35,000
30,000
25,000
20,000
15,000
Bright Band
10,000
5,000
0
0 5 10 15 20 25 30 35 40 45 50

By raising the tilt angle by 3 degrees, we


only experienced a 4% signal reduction! 34% Ground Clutter (better)
4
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For Training Purposes Only Airborne-Weather-Radar Interpretation
Reflectivity-Contribution Calculation
Percent Signal Finding the Optimum-Tilt Angle
converted to power
Percent of the a decimal reflection Signal power Color-
Display illuminated number weight of contribution contribution
Color storm format the color from the color factor New total = 481
Green 8.0% 0.08 X 1 = 0.08 Expanded view
1
Yellow 9.0% 0.09 X 10 = 0.9 of the storm
Red 14.4% 0.144 X 100 = 14.4 10
Magenta 9.6% 0.096 X 1000 = 96.0
Black 3.7% 0.37 X 10000 = 370.0 100
44.7% Total from => 481.4
all colors 1,000

10,000

Tilt angle has been


increased to +2 degree
0
(up another degree). Radiated microwave
-10 +10
+20
-20 pulse of energy.

Here we push this concept a little bit


h
further and move the tilt up until the bright m widt
u nd - Map bea
Gro
band is cut in half by the bottom of the
weather beam width. width
Weather beam

40,000
35,000
30,000
25,000
20,000
15,000
Bright Band
10,000
5,000
0
0 5 10 15 20 25 30 35 40 45 50

By increasing one more degree, we have


24% Ground clutter (better yet)
experienced a 50% signal reduction!
46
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For Training Purposes Only Airborne-Weather-Radar Interpretation
Reflectivity-Contribution Calculation
Percent Signal Finding the Optimum-Tilt Angle - Section 3
converted to power
Percent of the a decimal reflection Signal power Color-
Display illuminated number weight of contribution contribution
Color storm format the color from the color factor Expanded view
Green 5.0% 0.05 X 1 = 0.05 of the storm New total = 65
1
Yellow 7.0% 0.07 X 10 = 0.7
Red 11.0% 0.11 X 100 = 11.0
10
Magenta 5.3% 0.053 X 1000 = 53.0
Black 0.0% 0 X 10000 = 0.0 100
28.3% Total from => 64.8
all colors 1,000

10,000
Tilt angle has been
increased to +3 degree (up
-10
0 +10 +20 another degree).
-20
Radiated microwave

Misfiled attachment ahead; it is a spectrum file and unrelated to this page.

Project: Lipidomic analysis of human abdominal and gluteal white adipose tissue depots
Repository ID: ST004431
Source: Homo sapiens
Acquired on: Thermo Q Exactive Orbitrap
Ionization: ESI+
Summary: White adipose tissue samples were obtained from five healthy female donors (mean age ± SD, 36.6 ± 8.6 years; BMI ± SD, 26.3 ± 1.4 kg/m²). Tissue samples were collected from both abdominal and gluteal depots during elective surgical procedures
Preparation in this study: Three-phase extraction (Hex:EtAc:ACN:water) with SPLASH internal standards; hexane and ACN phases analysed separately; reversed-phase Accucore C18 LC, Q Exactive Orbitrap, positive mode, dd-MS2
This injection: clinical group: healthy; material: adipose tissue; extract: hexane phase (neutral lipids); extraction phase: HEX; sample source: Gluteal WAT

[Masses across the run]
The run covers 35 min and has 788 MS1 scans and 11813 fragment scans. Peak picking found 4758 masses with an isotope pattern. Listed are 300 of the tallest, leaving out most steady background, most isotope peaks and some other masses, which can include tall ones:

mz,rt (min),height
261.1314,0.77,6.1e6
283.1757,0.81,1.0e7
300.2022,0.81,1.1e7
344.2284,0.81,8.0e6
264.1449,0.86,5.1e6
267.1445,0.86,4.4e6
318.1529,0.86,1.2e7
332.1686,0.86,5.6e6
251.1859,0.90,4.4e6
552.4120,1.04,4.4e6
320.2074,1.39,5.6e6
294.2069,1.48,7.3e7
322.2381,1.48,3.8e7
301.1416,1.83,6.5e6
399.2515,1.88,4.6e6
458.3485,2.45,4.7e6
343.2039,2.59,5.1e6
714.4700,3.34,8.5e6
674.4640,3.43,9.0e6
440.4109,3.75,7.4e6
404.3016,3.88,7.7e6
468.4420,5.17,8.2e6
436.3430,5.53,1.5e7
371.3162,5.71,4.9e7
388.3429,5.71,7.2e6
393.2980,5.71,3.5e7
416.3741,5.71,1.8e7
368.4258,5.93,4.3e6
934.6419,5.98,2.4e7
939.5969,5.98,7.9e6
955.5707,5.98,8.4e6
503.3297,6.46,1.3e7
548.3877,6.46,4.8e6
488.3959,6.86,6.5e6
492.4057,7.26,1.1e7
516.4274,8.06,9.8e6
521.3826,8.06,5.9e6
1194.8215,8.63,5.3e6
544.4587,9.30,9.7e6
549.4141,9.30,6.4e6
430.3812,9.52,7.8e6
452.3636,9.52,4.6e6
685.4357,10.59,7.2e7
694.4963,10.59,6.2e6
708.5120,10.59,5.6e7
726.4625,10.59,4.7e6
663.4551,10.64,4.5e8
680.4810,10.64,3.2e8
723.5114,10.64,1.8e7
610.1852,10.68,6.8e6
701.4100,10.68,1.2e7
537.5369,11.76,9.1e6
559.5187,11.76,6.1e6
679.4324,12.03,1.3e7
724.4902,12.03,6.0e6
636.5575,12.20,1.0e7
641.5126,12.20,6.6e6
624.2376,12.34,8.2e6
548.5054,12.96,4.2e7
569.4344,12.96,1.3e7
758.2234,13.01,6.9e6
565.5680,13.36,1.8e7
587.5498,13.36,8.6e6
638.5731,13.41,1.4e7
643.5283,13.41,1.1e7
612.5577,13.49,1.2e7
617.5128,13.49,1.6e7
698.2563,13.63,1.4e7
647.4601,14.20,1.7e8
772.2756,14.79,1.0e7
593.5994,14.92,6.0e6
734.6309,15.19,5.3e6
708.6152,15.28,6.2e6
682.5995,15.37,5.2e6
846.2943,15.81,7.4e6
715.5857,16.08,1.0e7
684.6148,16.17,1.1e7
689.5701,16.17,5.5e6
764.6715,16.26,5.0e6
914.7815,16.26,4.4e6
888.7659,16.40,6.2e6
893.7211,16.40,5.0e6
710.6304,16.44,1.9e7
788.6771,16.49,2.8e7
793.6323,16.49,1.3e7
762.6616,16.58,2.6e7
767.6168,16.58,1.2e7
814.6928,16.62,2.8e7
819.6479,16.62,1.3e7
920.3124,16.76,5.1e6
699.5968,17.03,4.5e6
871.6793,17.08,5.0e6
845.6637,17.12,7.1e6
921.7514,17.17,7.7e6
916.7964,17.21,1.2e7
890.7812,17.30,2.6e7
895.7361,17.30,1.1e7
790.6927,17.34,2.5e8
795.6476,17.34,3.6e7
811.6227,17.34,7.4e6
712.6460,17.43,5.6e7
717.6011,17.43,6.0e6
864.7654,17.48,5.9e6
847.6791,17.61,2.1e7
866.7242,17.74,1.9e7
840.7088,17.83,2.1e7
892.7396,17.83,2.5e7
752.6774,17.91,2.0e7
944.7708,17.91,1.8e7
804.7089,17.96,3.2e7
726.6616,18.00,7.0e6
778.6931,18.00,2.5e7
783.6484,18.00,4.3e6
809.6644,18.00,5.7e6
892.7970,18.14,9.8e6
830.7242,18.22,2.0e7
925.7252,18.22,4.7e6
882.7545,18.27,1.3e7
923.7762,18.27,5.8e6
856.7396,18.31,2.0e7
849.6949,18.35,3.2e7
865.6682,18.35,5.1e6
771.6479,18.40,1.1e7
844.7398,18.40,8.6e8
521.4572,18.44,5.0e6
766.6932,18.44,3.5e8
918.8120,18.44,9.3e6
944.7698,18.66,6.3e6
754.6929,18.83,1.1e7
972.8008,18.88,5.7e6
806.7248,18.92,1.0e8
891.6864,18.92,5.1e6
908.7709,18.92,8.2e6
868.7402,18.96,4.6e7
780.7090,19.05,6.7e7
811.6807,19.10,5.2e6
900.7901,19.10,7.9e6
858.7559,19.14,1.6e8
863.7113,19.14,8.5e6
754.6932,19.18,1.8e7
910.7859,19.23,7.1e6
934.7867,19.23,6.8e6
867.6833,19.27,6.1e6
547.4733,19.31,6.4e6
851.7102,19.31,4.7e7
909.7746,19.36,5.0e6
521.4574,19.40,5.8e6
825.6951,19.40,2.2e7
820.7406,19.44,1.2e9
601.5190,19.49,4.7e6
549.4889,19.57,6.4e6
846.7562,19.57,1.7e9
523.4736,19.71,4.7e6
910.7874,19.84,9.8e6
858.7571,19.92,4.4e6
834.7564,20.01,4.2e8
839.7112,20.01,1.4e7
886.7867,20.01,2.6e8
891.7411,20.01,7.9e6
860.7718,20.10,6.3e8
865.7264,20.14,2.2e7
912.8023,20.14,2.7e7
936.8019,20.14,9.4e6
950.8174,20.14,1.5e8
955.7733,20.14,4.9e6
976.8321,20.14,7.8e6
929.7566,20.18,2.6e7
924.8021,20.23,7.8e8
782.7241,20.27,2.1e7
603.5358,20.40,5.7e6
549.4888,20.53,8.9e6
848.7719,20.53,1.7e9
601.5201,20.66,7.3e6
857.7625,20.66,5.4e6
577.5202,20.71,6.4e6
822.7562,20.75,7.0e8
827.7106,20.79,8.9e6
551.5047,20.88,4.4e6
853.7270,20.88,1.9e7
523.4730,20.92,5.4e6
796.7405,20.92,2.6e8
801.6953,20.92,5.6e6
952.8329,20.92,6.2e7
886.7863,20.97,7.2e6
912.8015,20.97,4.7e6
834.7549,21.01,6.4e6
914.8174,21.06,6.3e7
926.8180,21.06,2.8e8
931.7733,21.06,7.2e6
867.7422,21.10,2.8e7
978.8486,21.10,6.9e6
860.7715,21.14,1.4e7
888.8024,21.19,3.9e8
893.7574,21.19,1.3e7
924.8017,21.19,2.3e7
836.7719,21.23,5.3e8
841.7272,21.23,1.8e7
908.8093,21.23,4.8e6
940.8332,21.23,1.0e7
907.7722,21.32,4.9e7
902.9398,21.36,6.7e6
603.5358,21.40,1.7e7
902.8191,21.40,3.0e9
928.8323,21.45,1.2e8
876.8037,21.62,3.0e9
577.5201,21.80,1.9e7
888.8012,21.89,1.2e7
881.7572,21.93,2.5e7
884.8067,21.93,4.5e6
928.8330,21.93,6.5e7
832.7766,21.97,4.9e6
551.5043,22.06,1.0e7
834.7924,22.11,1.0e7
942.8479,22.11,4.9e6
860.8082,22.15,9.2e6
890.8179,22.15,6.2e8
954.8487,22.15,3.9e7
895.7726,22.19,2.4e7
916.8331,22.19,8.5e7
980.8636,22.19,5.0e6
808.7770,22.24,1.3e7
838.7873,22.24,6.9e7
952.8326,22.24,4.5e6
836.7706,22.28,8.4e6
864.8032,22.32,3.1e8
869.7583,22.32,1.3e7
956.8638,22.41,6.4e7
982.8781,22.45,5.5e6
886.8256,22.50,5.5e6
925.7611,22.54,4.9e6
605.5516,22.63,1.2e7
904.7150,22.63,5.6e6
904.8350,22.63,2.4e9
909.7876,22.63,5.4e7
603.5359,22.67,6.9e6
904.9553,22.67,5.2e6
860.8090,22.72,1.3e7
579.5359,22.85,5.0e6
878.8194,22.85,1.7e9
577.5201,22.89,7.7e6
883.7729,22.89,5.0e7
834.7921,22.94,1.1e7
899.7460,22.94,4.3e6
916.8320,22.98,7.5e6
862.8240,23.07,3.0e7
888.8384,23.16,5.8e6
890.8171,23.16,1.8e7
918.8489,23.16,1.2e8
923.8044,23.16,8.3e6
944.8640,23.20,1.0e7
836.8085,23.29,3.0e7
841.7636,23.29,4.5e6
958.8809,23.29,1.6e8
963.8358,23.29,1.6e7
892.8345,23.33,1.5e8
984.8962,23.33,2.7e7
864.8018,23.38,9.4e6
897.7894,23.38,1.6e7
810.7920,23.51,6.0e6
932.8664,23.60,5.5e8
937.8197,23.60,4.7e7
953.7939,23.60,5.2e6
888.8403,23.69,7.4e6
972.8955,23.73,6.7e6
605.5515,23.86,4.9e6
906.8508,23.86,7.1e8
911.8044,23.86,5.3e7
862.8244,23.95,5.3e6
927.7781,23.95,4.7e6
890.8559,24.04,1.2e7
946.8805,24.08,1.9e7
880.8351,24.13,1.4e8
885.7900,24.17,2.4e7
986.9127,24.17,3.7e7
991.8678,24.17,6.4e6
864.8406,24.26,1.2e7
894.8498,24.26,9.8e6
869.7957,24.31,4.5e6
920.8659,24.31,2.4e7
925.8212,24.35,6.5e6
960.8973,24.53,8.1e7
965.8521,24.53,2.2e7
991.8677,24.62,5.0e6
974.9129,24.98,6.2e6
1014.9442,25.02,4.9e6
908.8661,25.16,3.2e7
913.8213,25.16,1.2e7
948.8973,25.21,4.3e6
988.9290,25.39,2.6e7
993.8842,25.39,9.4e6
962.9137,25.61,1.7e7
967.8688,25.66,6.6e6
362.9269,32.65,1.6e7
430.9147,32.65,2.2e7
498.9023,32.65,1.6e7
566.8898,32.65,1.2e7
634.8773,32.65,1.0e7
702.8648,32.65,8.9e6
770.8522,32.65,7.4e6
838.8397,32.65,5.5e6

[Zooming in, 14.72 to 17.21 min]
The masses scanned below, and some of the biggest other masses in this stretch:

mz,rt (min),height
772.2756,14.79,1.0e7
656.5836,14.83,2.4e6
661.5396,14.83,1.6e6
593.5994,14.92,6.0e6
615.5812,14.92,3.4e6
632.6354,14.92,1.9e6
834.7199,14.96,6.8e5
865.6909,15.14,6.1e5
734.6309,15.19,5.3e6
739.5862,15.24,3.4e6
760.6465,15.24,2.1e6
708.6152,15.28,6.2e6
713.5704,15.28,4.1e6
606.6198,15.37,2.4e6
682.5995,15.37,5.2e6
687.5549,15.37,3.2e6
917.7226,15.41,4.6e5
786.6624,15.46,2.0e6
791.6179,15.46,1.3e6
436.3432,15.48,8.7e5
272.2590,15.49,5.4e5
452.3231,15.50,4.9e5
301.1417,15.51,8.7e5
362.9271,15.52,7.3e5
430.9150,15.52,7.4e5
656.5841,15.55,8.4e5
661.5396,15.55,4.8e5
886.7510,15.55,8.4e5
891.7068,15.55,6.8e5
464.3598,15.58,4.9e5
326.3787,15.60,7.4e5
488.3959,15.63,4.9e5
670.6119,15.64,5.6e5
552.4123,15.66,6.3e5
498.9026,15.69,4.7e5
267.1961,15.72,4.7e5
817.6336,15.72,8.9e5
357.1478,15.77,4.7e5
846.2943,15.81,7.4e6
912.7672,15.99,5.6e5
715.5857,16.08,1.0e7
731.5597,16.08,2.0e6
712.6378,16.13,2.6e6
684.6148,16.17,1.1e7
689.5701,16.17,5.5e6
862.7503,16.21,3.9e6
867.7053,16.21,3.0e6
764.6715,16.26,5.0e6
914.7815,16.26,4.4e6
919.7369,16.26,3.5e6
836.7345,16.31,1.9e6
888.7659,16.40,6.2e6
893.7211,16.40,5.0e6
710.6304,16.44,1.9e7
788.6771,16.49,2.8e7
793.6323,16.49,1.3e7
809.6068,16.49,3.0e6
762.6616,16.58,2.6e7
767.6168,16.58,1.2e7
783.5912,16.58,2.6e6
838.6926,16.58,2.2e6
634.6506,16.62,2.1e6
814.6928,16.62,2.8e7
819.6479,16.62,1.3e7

pulse of energy.
t h
eam wid
-Map b
Here we have pushed this concept much Ground
too far. Notice that the bright band has Weather beam
width
now been completely removed from the
weather beam width.
40,000
35,000
30,000
25,000
20,000
15,000
10,000
Bright Band
5,000
0
0 5 10 15 20 25 30 35 40 45 50

Another degree up tilt Now there is only 8% ground clutter. Even better but
produces a 93% signal loss. we have completely lost the weather’s calibration.
4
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For Training Purposes Only Airborne-Weather-Radar Interpretation

Tilt management technique comparison: Finding the Optimum-Tilt Angle


This is a Calibrated
representation of the weather’s
This is the correct way to danger.
-20 -10
0 +10
+20 manage your radar’s Tilt
Angle.
W
240 30
0

0
21
40,000
30,000
20,000
10,000
0
0 5 10 15 20 25 30 35 40 45 50 25 25

This is a grossly understated


representation of the weather’s
This is the incorrect way to danger.
-20 -10
0 +10
+20
manage your radar’s Tilt Angle.

W
240 30
0

0
21
40,000
30,000
20,000
10,000
0
0 5 10 15 20 25 30 35 40 45 50
25 25

4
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For Training Purposes Only Airborne-Weather-Radar Interpretation

Finding the Optimum-Tilt Angle


ERJ-145 aircraft

Key takeaway:

Point the weather beam width to just


include the bottom of the
thunderstorm’s bright band
(sometimes called the storm’s core).

-10 0 +10
-20 +20

This pilot did a darn good job


evaluating this thunderstorm
at 0 degrees tilt.

Altitude
40,000
30,000
20,000
10,000 Bright Band
0
0 10 20 30 40 50 60 70 80 90 100

Range in NM

4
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For Training Purposes Only Airborne-Weather-Radar Interpretation

Step 1. Search for weather targets Tilt-Management


by first looking for shadows with a Procedure Summary
considerable amount of ground
clutter on the radar’s display (no
weather targets are shown in this Weather-detection beam
picture).
Ground-clutter-detection beam
Dangerous thunderstorm

Step 2:
Bright band
If you do observe a shadow (see picture
50 NM 100 NM below), adjust the tilt angle to maximize a
weather target accepting significant
The storm’s core (black area) is located ground clutter.
within the Bright Band.

Step 3:
Adjust the tilt angle up until you start to
lose the weather target’s strength
Bright band because you have moved the weather
beam above the storm’s core.
50 NM 100 NM

Step 4:
Down tilt to re-maximize the weather
target while minimizing the ground